From 5 October 2015 a minimum 5p charge will be introduced in England for single-use carrier bags. This will bring England in line with the rest of the UK, with the charge already in place across Wales, Scotland and Northern Ireland; albeit there are slight variations between the differing Regulations.
Across Wales, Northern Ireland and Scotland, there has been reduced plastic bag distribution since the introduction of the charges. It is hoped that the scheme will have a similar impact in England.
The charge will apply, where goods are sold in England or delivered within England in unused single-use plastic carrier bags with handles that are 70 microns thick or less. The requirement to charge will only apply to those organisations with 250 or more full-time equivalent employees. For retailers who are part of a franchise or symbol group the 250 employee limit applies to each individual store, and not the larger business as a whole.
There are a number of exemptions from the charge, for instance where the plastic bag is for prescription-only medicine or for uncooked meat.
Retailers must submit records to the Department for Environment, Food and Rural Affairs regarding the scheme. The Single Use Carrier Bags Charges (England) Order 2015 states that the records must include:
- the number of single-use carrier bags supplied;
- the gross proceeds from the charge;
- the amount of any VAT received;
- the amount of any reasonable costs and the apportionment between any different types of reasonable cost; and
- the net proceeds of the charge and how they have been used.
- Reasonable costs can be deducted from the proceeds of the charge. These might include the costs of training staff about the new requirements. However, the expectation is that the remaining proceeds will be donated to good causes. In Northern Ireland the net proceeds (from the 5p levy) are paid to the Department of the Environment. Within England retailers will have discretion regarding which causes the net proceeds are donated to.
The initial reporting period will run from 5 October 2015 – 6 April 2016. Subsequently, the reporting period will run annually from 7 April – 6 April. The information from the records supplied will be made publicly available.
Failure to comply with the requirements to charge; keep records; supply records or where a retailer misleads regarding their compliance with the law can lead to either a fixed or variable penalty. Fixed penalties are either £100 or £200 depending on the offence with a 50% reduction in fine for early payment and a 50% increase for late payment.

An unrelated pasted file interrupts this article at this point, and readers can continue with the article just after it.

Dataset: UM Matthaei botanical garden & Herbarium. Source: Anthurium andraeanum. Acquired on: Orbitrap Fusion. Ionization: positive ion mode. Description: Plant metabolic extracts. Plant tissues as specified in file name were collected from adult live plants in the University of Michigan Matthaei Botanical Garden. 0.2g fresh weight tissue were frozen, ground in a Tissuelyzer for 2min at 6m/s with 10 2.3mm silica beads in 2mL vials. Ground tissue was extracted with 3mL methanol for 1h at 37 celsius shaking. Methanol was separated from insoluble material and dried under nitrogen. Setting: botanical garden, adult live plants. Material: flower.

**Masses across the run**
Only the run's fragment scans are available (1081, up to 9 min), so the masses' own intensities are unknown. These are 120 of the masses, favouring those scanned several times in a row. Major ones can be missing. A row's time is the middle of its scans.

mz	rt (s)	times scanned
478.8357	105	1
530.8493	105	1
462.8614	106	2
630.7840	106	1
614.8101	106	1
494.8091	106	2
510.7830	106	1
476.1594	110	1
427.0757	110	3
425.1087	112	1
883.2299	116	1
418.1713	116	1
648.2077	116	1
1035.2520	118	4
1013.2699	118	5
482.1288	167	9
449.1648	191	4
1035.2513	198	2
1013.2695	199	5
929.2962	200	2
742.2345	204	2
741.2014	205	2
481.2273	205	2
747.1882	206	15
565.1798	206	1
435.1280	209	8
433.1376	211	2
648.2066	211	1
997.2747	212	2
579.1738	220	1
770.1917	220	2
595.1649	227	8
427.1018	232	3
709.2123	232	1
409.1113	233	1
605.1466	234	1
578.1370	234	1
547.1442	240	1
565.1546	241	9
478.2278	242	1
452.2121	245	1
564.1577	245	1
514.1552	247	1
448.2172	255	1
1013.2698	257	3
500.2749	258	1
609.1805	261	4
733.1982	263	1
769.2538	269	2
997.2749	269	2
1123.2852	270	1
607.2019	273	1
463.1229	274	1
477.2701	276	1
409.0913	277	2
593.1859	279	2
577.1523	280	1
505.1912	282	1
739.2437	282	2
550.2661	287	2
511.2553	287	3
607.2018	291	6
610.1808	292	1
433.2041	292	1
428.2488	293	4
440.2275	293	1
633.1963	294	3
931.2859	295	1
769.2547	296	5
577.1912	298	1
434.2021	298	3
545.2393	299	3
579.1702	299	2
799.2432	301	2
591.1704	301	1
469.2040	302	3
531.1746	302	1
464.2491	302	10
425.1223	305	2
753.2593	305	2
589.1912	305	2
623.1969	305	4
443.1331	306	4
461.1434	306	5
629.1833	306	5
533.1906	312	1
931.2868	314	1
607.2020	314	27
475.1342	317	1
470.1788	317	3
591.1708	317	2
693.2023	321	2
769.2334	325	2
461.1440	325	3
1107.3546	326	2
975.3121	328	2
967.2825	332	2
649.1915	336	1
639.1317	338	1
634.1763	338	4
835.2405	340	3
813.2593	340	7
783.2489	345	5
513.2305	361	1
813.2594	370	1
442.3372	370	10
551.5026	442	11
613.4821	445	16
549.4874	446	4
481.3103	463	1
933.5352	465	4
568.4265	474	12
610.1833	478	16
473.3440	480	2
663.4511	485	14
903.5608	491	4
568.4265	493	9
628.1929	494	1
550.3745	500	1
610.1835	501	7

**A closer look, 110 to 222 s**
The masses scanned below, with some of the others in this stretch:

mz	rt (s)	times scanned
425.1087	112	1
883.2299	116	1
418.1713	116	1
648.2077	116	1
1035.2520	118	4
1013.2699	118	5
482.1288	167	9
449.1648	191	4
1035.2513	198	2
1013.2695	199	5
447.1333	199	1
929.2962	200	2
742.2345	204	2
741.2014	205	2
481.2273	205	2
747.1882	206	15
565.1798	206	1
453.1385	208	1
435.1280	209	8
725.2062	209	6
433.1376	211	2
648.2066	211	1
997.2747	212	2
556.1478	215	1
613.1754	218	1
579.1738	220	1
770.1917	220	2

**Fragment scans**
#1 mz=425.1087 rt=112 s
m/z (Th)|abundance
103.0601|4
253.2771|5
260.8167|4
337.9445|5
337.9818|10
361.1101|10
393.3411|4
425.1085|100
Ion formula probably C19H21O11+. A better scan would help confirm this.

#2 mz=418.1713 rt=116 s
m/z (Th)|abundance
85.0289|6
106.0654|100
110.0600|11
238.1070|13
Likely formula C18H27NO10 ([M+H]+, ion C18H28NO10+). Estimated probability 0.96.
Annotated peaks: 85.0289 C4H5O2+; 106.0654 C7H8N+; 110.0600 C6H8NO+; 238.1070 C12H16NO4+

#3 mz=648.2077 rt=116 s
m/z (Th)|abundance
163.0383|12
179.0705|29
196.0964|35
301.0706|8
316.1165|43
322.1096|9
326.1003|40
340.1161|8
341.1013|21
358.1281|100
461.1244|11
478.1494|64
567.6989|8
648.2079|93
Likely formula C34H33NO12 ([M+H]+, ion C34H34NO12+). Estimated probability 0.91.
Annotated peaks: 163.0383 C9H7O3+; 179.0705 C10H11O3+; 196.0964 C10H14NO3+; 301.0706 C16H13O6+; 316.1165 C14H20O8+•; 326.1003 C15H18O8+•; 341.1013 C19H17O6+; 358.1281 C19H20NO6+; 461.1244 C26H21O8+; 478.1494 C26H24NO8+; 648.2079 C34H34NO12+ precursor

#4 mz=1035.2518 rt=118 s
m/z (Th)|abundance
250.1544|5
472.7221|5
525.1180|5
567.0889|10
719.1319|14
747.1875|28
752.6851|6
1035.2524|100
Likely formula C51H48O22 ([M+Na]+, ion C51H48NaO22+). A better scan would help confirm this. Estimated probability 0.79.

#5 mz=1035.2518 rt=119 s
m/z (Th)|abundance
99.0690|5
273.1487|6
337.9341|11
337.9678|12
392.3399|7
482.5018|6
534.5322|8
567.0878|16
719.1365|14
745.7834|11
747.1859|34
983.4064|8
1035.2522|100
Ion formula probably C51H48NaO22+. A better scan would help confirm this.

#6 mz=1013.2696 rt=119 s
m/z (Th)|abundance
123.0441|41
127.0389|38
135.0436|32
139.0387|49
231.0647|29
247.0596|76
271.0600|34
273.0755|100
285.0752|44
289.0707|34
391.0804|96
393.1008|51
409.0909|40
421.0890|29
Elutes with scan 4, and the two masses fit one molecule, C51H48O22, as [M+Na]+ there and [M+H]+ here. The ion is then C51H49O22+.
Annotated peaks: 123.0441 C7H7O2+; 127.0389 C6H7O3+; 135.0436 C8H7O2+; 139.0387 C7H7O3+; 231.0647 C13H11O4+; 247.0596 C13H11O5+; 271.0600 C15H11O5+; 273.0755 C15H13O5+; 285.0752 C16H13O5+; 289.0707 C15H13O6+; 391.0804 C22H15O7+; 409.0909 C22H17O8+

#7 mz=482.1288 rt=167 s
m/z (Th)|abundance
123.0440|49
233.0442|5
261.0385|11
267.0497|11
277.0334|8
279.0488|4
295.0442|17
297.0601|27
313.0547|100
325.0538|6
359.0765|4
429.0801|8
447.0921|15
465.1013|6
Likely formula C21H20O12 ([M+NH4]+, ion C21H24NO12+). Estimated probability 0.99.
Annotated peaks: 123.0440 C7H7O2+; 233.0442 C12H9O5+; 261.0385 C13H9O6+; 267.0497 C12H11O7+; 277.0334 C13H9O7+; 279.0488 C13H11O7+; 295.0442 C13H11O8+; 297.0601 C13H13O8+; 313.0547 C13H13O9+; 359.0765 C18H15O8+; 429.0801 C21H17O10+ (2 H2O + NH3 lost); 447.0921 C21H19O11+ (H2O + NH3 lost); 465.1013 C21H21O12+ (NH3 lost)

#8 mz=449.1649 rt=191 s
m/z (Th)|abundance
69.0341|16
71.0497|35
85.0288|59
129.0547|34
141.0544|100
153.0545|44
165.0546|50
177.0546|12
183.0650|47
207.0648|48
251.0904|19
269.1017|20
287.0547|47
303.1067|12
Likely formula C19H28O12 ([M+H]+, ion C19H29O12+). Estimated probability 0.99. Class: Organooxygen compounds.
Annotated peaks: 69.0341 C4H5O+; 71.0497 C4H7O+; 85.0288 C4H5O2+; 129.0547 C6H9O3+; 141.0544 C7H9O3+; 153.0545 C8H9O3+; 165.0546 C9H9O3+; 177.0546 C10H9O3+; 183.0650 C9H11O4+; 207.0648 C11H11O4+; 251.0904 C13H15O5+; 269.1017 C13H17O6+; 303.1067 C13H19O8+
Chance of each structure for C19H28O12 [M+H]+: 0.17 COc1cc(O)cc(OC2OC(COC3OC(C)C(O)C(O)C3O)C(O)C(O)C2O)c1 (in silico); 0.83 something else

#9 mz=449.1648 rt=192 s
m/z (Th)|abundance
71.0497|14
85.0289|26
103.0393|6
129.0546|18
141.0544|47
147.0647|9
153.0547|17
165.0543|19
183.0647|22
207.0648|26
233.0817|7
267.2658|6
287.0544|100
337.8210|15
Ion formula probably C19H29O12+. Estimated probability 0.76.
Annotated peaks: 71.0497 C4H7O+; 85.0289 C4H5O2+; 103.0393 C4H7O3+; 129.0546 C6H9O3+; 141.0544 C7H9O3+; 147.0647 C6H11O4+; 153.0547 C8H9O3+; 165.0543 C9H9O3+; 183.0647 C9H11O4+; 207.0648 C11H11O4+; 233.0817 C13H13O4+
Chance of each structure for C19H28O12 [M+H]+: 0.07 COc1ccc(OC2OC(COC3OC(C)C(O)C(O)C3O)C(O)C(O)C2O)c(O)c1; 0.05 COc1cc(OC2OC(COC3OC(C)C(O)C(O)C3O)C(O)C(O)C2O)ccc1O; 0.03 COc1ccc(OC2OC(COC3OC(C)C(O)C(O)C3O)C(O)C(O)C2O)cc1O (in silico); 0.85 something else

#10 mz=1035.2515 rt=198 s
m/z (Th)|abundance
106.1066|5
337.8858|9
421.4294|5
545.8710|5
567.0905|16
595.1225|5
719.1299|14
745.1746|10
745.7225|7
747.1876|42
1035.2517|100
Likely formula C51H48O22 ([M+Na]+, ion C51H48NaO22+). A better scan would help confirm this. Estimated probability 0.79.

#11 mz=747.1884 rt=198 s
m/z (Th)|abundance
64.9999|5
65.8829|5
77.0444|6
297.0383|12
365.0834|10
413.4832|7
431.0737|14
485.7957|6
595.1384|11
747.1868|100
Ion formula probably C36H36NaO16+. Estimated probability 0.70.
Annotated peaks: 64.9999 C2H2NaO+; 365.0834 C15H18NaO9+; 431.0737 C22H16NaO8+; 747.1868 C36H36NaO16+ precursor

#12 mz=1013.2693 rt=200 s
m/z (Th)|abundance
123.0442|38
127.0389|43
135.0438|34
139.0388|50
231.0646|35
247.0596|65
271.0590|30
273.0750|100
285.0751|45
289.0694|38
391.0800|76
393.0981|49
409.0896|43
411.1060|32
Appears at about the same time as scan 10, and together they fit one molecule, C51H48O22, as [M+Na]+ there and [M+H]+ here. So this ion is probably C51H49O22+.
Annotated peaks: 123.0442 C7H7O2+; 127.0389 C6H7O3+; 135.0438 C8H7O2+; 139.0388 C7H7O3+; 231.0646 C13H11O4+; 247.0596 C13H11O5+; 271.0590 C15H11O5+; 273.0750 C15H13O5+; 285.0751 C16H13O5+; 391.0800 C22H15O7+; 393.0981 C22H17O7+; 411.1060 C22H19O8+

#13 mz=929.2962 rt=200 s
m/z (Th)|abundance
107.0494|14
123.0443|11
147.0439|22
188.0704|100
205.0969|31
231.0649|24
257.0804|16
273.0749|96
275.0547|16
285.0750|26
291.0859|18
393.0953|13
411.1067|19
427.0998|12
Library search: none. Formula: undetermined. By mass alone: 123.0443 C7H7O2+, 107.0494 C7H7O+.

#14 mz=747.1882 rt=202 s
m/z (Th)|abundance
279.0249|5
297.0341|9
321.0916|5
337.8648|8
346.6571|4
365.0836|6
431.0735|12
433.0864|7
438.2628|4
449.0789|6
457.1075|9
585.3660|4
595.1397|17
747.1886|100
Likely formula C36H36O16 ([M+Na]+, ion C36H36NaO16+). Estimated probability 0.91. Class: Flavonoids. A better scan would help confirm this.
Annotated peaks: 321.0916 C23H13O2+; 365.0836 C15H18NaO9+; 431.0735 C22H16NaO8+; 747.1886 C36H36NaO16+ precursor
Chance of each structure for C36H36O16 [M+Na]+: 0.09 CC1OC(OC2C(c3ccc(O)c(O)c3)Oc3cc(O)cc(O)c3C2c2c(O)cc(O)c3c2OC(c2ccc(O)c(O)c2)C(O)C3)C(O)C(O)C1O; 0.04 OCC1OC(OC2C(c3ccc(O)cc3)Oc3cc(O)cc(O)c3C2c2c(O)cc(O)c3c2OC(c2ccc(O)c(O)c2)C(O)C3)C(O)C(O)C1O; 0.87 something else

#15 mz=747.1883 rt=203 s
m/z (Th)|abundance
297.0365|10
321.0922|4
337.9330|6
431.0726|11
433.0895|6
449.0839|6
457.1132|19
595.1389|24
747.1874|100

Variable penalties range too, with a penalty of up to £5000 for failure to charge; keep records or supply records. Where a retailer misleads regarding their compliance then the maximum penalty increases to £20,000. Similarly, a 50% reduction for early payment within 28 days and 50% increase in penalty level if payment is not made within 56 days will apply to variable penalties.
Local authorities will enforce the Regulations and can require retailers to publicise their breaches. Therefore, it is important that those who will need to levy the charge are aware of when the Regulations come into force and have provisions in place to ensure compliance.
In terms of enforcement, there is likely to be a short period of grace but as these provisions already exist in the other nations there will be an expectation that English retailers will readily comply. By analogy, after the charges were introduced in Wales in October 2011 only 6 retailers were found to be in breach of the Regulations during the period to August 2012.
Practical Tips for Retailers
- Assess whether the Regulations will apply to your business. The starting point is identifying whether you have 250 or more full-time equivalent employees as at 5 October 2015. Part-time and seasonal staff will be included as a proportion of a full time employee. This assessment needs to be undertaken at the start of each reporting year.
- Identify any relevant exemptions. Understand what bags the charge applies to and whether these are provided by your business. Also identify any relevant exemptions when bags need not be charged for.
- Provide training to staff to ensure they are familiar with the scheme and its application. All staff need to have a basic awareness of the introduction of the scheme to be able to answer customer questions but more detailed training may be required if they are expected to apply any of the exemptions manually.
- Consider how the changes will be communicated to your customers. Effective communication of the changes will assist staff when trying to apply the charges and lead to less objections.
- Ensure provisions are in place for accurate record keeping. Prior to the charge being implemented it is important to ensure that there is a process for all the relevant information required for DEFRA to be captured.